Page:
Tuesday, November 25, 2014

Weekend Trip - Part II -- Pocosin National Wildlife Refuge

 After a wonderful stay at our wilderness accommodations, we rose at 4:30 in the morning to grab a quick bite and some coffee and head out in the pitch dark to try to spot some bears at the Pocosin National Wildlife Refuge, home to 11,000 Black Bears!!  There had been reports that people saw quite a few the day before, but no guarantees were made as it was a very cool morning.  While waiting for some bears to appear (we had to stay very close to the bus as the bears can run up to 35 mph).  We spotted many flocks of Tundra Swans (seen above) and Snow Geese flying overhead.  The refuge is home to 75% of the world population of Tundra Swans in the winter and the noise carries for a long way!!

We didn't have to wait but for a few minutes at our first site to spot a bear heading for the pocosin!  You can see the sun is just coming up.  The bears hang out in the cornfields on the left side of the road but head to the pocosin when nervous about people!  According to Wikipedia, 

"Pocosin is a term for a type of palustrine wetland[1] with deep, acidic, sandy, peat soils. Groundwater saturates the soil except during brief seasonal dry spells and during prolonged droughts. Pocosin soils are nutrient deficient (oligotrophic), especially in phosphorus."

Still early we spot another bear along the edge of the cornfield.

And then we spot the Mama Bear and three cubs.  One cub is in the foreground and the Mama is the middle bear in the background.  What a treat.  Altogether we saw 22 different bears, many really off in a distance as they are wary of people which is a good thing.  We made so many sightings, that we lost count!!  This was all in a relatively short period of time although the temps were probably in the high 20s for the first part.  We spotted bear skat which showed all the corn they had been eating!!  

We also saw lots of bear tracks, raccoon tracks  and the tracks of the Red Wolf, an endangered species that has been re-introduced in this area.

In addition to the flocks of Tundra Swans, we saw huge flocks of Snow Geese flying overhead.  The have the shorter necks and the black wing tips.  They fly in a very disorganized manner as opposed to the Tundra Swans that form the classic vee shape we see in Canada Geese.

This is what those flocks of Snow Geese look like.  When the Snow Geese have all arrived (close to an estimated 70,000), they will lift off the lakes in one flock filling the sky and looking like snow,  Some of my fellow travelers had seen this and remarked that it sounded like a train coming as well as obliterating the sky completely.  They will not all arrive until later -- especially after Maryland has had some cold weather or snow.

A closeup of one of the Tundra Swans which were flying overhead in large flocks as well.

The Tundra Swans are so big, they huff and puff to take off even from the water and make an incredible flapping noise in additional to their constant calls.

I am so used to seeing Red-winged Blackbirds sitting on stalks in the marsh, it was surprising to see a very large flock fly overhead.  Evidently during the height of winter, they number in the tens of thousands as well!!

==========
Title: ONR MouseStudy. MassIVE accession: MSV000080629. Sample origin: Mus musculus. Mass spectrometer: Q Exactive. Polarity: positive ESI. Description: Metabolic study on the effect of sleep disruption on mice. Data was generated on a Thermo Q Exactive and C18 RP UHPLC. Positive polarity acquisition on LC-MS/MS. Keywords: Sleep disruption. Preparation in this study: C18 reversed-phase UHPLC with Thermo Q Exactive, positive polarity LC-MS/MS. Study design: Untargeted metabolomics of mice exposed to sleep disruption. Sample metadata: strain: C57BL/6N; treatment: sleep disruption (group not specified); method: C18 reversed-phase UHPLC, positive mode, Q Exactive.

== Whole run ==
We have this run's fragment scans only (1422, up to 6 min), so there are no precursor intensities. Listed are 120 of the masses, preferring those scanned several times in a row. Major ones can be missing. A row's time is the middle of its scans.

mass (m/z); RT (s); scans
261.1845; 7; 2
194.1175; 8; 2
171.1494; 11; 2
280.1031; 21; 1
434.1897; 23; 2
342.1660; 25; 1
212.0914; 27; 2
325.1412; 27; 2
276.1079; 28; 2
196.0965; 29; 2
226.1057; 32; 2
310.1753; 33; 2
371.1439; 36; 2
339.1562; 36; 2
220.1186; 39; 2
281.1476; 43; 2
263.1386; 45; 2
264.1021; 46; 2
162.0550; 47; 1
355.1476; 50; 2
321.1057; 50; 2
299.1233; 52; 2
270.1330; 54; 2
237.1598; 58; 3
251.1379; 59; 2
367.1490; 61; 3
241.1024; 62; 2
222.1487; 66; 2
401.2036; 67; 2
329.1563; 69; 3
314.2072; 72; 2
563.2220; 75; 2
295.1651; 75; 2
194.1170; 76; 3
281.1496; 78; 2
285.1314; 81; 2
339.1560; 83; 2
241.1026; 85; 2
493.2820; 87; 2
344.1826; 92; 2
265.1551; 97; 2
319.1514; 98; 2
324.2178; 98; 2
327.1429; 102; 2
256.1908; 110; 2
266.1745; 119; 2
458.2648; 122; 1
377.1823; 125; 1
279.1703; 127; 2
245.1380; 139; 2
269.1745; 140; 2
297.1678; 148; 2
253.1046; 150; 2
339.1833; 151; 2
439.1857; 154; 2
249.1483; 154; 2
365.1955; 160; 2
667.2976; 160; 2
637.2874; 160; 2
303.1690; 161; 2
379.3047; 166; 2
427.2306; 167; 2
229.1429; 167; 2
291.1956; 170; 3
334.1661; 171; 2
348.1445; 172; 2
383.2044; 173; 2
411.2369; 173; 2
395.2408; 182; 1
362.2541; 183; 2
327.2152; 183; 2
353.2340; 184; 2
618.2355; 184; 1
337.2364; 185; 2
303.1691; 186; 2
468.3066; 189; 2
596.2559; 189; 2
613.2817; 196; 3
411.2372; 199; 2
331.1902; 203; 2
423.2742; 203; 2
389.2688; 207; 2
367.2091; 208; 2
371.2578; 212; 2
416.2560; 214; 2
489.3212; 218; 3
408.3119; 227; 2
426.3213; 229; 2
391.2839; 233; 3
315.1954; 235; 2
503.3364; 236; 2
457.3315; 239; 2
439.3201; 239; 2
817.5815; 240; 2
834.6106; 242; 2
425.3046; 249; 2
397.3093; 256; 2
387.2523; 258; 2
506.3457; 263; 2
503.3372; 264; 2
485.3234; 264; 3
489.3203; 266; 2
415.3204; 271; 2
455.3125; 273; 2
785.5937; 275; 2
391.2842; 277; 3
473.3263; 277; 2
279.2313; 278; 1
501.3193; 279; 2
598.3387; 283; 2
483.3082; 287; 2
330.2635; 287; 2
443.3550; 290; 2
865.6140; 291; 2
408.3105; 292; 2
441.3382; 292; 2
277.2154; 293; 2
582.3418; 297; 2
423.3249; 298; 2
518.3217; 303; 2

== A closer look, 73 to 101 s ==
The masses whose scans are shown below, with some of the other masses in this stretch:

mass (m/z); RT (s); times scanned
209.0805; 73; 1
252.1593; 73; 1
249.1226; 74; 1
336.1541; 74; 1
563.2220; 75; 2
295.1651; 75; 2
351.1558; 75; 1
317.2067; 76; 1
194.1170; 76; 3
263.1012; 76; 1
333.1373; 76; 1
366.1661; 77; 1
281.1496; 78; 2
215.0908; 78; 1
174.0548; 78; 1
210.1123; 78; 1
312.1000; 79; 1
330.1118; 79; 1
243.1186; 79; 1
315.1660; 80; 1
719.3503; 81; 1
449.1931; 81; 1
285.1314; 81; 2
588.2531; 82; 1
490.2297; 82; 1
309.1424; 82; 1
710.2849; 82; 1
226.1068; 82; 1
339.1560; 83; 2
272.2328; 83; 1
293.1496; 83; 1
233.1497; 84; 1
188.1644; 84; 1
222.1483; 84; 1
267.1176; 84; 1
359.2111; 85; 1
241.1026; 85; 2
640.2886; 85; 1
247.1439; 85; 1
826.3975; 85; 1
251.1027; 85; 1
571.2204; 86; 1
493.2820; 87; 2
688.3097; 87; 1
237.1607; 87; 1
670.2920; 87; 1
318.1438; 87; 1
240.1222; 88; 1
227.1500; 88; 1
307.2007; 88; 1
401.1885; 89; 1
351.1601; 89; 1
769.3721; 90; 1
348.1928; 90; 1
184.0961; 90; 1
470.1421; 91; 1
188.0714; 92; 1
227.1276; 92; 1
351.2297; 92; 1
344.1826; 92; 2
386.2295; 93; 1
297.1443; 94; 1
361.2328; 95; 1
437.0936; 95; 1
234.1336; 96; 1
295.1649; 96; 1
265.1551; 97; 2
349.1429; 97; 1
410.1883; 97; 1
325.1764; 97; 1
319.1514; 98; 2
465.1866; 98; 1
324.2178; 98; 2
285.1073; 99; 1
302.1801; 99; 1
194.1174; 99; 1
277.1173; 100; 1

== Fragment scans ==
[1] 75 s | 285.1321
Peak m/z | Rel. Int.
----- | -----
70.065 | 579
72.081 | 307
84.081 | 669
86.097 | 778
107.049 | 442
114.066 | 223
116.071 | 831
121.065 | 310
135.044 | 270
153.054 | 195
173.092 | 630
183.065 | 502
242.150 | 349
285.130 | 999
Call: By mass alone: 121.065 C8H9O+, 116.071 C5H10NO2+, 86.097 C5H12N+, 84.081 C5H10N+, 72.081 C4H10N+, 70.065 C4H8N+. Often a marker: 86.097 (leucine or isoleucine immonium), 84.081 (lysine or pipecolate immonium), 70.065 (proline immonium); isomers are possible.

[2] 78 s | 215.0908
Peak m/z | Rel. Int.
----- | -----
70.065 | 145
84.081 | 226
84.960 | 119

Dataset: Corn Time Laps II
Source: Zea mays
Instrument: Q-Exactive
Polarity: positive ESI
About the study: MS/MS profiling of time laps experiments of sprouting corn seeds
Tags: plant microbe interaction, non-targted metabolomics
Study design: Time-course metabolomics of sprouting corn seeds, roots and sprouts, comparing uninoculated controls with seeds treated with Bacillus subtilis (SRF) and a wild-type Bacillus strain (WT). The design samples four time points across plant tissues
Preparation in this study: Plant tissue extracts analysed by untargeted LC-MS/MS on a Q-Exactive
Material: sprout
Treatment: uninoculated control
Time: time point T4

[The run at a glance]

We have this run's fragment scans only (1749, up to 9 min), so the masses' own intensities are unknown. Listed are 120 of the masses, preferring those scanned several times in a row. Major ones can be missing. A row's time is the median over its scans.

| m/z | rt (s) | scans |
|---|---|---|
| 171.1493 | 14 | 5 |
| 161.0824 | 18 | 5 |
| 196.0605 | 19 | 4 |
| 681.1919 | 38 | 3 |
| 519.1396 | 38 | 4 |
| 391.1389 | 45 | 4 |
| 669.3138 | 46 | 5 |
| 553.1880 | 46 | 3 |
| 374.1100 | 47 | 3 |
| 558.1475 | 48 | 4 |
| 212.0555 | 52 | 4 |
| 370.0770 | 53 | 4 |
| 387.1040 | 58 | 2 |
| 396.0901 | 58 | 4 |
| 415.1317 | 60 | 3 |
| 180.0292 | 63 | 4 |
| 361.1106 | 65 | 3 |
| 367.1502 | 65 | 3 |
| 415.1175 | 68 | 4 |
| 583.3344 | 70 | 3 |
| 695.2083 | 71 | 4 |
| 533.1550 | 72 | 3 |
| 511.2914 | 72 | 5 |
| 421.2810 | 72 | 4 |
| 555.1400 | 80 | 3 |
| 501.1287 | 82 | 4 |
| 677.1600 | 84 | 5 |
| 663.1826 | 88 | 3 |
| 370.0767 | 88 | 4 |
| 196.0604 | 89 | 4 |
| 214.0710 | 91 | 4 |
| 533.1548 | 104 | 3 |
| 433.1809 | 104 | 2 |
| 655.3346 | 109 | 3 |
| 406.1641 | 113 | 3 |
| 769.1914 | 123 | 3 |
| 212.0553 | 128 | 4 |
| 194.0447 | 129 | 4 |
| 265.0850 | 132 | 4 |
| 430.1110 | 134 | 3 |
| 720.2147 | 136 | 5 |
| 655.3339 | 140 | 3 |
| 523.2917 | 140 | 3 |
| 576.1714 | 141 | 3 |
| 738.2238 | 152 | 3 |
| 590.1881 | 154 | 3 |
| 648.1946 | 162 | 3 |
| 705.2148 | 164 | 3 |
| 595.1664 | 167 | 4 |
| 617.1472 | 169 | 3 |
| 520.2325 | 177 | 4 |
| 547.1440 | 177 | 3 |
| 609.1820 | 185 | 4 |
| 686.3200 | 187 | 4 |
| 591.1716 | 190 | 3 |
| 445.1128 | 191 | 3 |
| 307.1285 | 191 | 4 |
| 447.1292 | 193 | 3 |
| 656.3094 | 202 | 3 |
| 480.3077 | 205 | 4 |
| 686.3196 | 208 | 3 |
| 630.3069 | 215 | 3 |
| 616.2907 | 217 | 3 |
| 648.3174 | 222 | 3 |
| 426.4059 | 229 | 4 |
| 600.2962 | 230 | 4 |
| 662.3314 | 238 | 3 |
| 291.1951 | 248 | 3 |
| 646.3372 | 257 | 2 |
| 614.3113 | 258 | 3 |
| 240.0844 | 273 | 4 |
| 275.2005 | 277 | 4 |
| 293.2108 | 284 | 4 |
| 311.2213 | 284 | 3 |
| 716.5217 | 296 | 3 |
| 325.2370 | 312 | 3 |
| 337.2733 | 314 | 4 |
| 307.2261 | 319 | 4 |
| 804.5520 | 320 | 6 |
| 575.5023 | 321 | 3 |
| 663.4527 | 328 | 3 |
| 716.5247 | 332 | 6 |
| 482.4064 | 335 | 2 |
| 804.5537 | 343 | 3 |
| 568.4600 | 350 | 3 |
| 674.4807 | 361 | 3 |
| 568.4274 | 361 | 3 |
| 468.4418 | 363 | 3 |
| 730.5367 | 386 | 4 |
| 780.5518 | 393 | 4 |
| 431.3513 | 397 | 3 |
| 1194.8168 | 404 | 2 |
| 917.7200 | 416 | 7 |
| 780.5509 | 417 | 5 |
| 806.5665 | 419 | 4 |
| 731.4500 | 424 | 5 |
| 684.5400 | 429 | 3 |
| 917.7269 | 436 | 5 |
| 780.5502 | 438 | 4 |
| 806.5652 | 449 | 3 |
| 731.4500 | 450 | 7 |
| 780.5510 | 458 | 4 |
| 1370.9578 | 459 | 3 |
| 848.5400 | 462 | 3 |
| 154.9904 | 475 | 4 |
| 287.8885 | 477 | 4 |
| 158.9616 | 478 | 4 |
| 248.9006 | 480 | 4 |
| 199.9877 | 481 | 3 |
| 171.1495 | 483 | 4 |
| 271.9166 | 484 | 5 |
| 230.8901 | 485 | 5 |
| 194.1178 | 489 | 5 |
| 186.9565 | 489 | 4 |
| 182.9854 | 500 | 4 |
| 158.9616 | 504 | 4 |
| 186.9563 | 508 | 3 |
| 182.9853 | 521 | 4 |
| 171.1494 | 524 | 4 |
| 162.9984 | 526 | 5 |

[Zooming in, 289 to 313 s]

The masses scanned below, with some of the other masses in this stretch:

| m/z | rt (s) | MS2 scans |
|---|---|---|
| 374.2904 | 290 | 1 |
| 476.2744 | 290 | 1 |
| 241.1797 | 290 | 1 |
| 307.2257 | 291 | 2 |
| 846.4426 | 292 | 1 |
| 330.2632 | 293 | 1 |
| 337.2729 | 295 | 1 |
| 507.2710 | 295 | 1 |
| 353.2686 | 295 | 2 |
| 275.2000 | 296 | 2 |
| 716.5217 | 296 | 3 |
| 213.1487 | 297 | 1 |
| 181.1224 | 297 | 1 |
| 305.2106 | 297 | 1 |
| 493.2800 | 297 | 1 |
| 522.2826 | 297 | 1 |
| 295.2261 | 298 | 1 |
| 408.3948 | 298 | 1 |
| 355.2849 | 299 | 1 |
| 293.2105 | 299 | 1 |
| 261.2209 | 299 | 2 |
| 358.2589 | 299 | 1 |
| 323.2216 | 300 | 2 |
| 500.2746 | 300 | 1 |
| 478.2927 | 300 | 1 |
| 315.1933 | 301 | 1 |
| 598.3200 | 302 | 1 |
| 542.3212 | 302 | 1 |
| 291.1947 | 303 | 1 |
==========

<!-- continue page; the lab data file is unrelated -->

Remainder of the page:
One of the coolest sights of the day was this tableau!  There were three juvenile Bald Eagles (two pictured here) and an adult Bald Eagle.  One of the juveniles had scored a snake and was taking it away when the adult decided he wanted it.  If you look closely in the bottom left of the above picture, you can see the snake dropping through the air.  The adult snatched it.

You can see the adult  has the snake here!!

You can see that there are some other hawks in the background of the picture.  

We lost count of the number of Bald Eagles we saw over the two days.  They were probably the most commonly sighted hawk!!   

We did see quite a number of Northern Harriers as well.

Another treat was seeing a flock of Wood Ducks flying overhead.

You couldn't see all their colors though.

I looked in the ditch and saw something swimming and it was identified for me as a Nutria which is  like a giant ratty muskrat.  They are an intruder from South America brought north during the days of the fur trade (I guess they made coats out of them).

Here is a closeup of the Nutria with his huge orange teeth.  You can even see the little paw which is holding vegetation which he is eating.

What a surprise to see a whole grouping of Wilson's Snipes.  There are five in this shot and there were a couple of more on the side.  Since there were so many Snipe, they were relatively easy to spot.  They blend in so well with their environment that when standing alone, they are really difficult to see.  Bitterns are the same way.  These Snipe were mixed in with Yellowlegs (I think both Lesser and Greater) and Dowitchers and some Dunlin.

This is a closeup of a Wilson's Snipe.

Have to do some guessing here but think there is a Lesser Yellowlegs and some Long-billed Dowitchers.  

This trip really exceeded my expectations and I will definitely sign up for the one that is a bit longer in January!!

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